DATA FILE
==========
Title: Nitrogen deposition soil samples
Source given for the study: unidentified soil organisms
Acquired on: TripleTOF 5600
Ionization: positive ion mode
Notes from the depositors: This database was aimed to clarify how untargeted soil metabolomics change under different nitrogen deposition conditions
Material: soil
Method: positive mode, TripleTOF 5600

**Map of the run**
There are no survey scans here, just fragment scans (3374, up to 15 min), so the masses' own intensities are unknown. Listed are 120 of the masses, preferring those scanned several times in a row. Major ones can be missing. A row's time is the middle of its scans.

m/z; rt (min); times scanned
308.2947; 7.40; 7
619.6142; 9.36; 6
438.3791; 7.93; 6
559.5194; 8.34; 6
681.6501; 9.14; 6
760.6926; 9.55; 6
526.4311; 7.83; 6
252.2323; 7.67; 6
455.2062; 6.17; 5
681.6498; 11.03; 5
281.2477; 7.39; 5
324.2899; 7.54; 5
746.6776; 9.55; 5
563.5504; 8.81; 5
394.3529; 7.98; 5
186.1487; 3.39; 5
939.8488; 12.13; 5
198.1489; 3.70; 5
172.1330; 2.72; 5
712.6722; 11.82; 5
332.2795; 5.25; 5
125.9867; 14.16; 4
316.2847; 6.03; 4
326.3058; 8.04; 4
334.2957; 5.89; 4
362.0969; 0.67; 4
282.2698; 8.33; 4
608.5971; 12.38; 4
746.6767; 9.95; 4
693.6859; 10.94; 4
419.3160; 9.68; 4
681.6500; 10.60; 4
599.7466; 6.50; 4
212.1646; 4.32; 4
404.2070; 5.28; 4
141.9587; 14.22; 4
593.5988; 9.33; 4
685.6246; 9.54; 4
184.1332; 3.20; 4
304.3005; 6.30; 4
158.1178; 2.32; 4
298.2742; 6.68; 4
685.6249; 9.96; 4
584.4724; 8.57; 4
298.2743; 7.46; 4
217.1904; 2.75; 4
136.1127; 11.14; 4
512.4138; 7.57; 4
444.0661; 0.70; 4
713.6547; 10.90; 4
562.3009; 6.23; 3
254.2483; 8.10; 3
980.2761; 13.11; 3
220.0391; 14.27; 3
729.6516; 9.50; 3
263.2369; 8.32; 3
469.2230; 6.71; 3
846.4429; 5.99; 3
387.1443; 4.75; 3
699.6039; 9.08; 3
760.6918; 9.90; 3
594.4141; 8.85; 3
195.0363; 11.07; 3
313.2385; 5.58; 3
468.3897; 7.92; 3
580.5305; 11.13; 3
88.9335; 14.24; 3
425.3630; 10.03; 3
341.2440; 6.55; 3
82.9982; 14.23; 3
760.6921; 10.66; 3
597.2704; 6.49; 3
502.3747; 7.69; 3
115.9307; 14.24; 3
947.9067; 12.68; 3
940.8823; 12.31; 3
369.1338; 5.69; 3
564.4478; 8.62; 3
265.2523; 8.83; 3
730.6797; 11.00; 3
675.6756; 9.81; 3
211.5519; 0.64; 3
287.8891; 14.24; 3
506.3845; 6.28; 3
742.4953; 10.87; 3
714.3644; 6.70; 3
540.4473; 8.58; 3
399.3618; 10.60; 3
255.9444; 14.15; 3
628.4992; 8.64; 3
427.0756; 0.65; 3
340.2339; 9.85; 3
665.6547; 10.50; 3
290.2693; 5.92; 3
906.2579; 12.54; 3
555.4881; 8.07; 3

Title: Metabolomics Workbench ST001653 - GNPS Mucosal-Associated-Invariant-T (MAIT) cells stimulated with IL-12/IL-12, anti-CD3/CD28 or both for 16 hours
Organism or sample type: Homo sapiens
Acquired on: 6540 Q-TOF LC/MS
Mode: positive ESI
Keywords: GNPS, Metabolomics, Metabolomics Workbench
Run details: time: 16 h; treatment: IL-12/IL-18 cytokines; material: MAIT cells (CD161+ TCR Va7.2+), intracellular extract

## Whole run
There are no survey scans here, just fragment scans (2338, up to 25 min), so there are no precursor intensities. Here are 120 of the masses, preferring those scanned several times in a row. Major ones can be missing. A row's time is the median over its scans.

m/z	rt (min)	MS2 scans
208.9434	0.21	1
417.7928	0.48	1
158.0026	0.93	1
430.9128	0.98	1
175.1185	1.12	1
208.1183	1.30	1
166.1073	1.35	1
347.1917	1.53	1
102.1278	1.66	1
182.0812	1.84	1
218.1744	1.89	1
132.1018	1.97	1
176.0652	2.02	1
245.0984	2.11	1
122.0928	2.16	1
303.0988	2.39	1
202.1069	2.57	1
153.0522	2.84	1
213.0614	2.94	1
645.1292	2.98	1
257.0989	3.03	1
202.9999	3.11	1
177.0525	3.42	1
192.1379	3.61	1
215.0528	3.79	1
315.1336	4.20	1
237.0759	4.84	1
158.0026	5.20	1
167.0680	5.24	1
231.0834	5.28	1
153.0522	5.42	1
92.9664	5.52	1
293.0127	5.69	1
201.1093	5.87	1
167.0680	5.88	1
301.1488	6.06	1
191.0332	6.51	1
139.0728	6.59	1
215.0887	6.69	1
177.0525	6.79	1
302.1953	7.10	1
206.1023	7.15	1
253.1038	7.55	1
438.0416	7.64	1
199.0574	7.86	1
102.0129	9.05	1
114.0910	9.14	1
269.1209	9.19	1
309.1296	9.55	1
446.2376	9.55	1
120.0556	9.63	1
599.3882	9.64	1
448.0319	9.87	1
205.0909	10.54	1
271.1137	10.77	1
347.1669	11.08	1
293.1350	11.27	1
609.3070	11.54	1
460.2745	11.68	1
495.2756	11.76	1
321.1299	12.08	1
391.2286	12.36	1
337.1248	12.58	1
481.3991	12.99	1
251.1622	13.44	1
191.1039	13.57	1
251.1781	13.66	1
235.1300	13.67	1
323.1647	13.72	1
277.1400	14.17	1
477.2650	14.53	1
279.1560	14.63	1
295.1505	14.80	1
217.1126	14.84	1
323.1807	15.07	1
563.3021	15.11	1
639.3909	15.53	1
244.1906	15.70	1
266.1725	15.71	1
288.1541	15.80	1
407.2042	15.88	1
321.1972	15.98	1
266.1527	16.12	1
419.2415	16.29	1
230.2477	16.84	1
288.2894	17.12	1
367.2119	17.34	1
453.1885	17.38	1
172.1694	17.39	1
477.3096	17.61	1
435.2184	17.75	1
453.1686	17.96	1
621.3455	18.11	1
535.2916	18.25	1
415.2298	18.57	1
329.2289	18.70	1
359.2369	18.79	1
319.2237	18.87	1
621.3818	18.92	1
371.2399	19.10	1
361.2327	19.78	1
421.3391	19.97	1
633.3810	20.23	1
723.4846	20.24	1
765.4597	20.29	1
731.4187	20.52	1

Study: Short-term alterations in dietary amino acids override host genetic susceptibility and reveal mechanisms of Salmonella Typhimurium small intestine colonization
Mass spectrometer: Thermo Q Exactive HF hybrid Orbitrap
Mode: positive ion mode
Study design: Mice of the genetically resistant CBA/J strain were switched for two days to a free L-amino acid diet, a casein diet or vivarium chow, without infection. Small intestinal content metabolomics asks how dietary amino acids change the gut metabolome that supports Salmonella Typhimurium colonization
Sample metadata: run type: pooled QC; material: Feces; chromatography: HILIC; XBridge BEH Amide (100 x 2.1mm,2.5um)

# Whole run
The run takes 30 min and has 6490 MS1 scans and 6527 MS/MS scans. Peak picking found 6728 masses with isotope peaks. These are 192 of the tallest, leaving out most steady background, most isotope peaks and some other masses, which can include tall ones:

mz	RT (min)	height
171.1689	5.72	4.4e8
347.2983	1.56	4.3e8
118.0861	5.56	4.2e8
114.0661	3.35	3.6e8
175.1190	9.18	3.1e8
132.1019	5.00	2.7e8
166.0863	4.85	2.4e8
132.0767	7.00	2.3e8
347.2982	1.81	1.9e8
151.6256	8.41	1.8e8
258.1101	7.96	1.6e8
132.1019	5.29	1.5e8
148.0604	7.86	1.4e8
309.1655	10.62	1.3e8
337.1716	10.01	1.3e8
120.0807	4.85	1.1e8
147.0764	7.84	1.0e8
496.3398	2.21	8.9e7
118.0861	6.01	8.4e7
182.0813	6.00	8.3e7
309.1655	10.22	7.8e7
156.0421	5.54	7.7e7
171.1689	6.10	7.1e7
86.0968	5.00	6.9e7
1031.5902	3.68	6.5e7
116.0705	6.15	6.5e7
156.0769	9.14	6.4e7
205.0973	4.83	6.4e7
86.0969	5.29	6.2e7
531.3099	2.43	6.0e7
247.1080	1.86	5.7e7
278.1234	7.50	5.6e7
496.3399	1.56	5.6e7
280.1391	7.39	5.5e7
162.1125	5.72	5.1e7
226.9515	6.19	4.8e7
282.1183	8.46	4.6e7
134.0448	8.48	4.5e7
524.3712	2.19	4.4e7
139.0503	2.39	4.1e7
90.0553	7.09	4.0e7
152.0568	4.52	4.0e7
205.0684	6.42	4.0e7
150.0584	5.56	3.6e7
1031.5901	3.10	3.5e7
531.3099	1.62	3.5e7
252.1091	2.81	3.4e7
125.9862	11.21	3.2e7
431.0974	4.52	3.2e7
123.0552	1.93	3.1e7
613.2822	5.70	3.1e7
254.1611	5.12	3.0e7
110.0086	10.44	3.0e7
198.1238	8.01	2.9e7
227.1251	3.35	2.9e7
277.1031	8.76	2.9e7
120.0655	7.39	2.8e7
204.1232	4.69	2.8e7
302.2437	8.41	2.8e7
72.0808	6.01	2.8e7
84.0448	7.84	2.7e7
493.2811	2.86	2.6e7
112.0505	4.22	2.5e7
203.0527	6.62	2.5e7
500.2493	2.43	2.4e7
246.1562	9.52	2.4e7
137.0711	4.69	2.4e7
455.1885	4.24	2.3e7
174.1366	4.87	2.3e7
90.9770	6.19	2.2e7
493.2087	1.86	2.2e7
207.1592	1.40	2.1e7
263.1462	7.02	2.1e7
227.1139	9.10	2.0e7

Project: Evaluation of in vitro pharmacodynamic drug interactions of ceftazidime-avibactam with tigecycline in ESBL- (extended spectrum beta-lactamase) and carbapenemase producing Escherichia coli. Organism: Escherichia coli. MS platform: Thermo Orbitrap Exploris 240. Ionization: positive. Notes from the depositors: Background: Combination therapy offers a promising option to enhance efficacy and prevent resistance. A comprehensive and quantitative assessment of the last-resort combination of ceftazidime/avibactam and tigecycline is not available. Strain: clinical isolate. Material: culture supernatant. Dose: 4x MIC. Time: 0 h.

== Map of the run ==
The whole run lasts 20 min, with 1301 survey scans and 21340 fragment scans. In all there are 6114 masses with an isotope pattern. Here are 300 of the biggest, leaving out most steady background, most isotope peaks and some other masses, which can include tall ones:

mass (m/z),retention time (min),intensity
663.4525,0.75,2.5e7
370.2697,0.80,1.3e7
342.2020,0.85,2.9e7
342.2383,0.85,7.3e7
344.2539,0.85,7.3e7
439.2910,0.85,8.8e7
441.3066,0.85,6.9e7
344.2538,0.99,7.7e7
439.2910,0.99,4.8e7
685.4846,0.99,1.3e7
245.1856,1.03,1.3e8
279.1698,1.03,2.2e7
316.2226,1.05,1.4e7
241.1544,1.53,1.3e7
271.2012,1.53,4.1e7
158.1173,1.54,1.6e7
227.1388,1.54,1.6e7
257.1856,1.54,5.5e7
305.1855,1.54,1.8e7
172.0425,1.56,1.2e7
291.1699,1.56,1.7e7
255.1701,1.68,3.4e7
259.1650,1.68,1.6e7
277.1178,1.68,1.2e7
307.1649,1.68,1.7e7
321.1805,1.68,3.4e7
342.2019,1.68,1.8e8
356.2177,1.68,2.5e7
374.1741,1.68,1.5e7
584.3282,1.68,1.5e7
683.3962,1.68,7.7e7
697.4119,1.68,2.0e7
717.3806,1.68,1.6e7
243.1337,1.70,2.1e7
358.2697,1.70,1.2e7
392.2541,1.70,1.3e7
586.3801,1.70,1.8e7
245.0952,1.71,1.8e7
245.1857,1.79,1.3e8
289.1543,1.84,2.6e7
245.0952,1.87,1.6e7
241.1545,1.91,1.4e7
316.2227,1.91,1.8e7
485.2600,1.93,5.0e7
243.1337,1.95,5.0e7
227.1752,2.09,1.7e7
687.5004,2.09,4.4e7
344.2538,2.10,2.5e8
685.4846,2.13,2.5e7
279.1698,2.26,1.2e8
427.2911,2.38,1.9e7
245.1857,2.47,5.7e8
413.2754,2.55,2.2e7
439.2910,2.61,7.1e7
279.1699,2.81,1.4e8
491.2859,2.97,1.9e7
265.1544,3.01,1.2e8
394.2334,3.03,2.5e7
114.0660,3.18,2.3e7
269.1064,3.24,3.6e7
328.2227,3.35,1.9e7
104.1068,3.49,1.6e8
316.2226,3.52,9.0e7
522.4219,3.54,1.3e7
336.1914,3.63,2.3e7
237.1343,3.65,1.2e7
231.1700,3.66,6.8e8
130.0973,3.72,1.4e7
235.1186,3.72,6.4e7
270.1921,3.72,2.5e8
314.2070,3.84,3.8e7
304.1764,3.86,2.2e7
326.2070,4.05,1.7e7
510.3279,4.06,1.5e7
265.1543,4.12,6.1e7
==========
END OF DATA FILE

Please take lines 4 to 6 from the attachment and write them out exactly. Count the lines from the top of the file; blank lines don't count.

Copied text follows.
Ionization: positive ion mode
Notes from the depositors: This database was aimed to clarify how untargeted soil metabolomics change under different nitrogen deposition conditions
Material: soil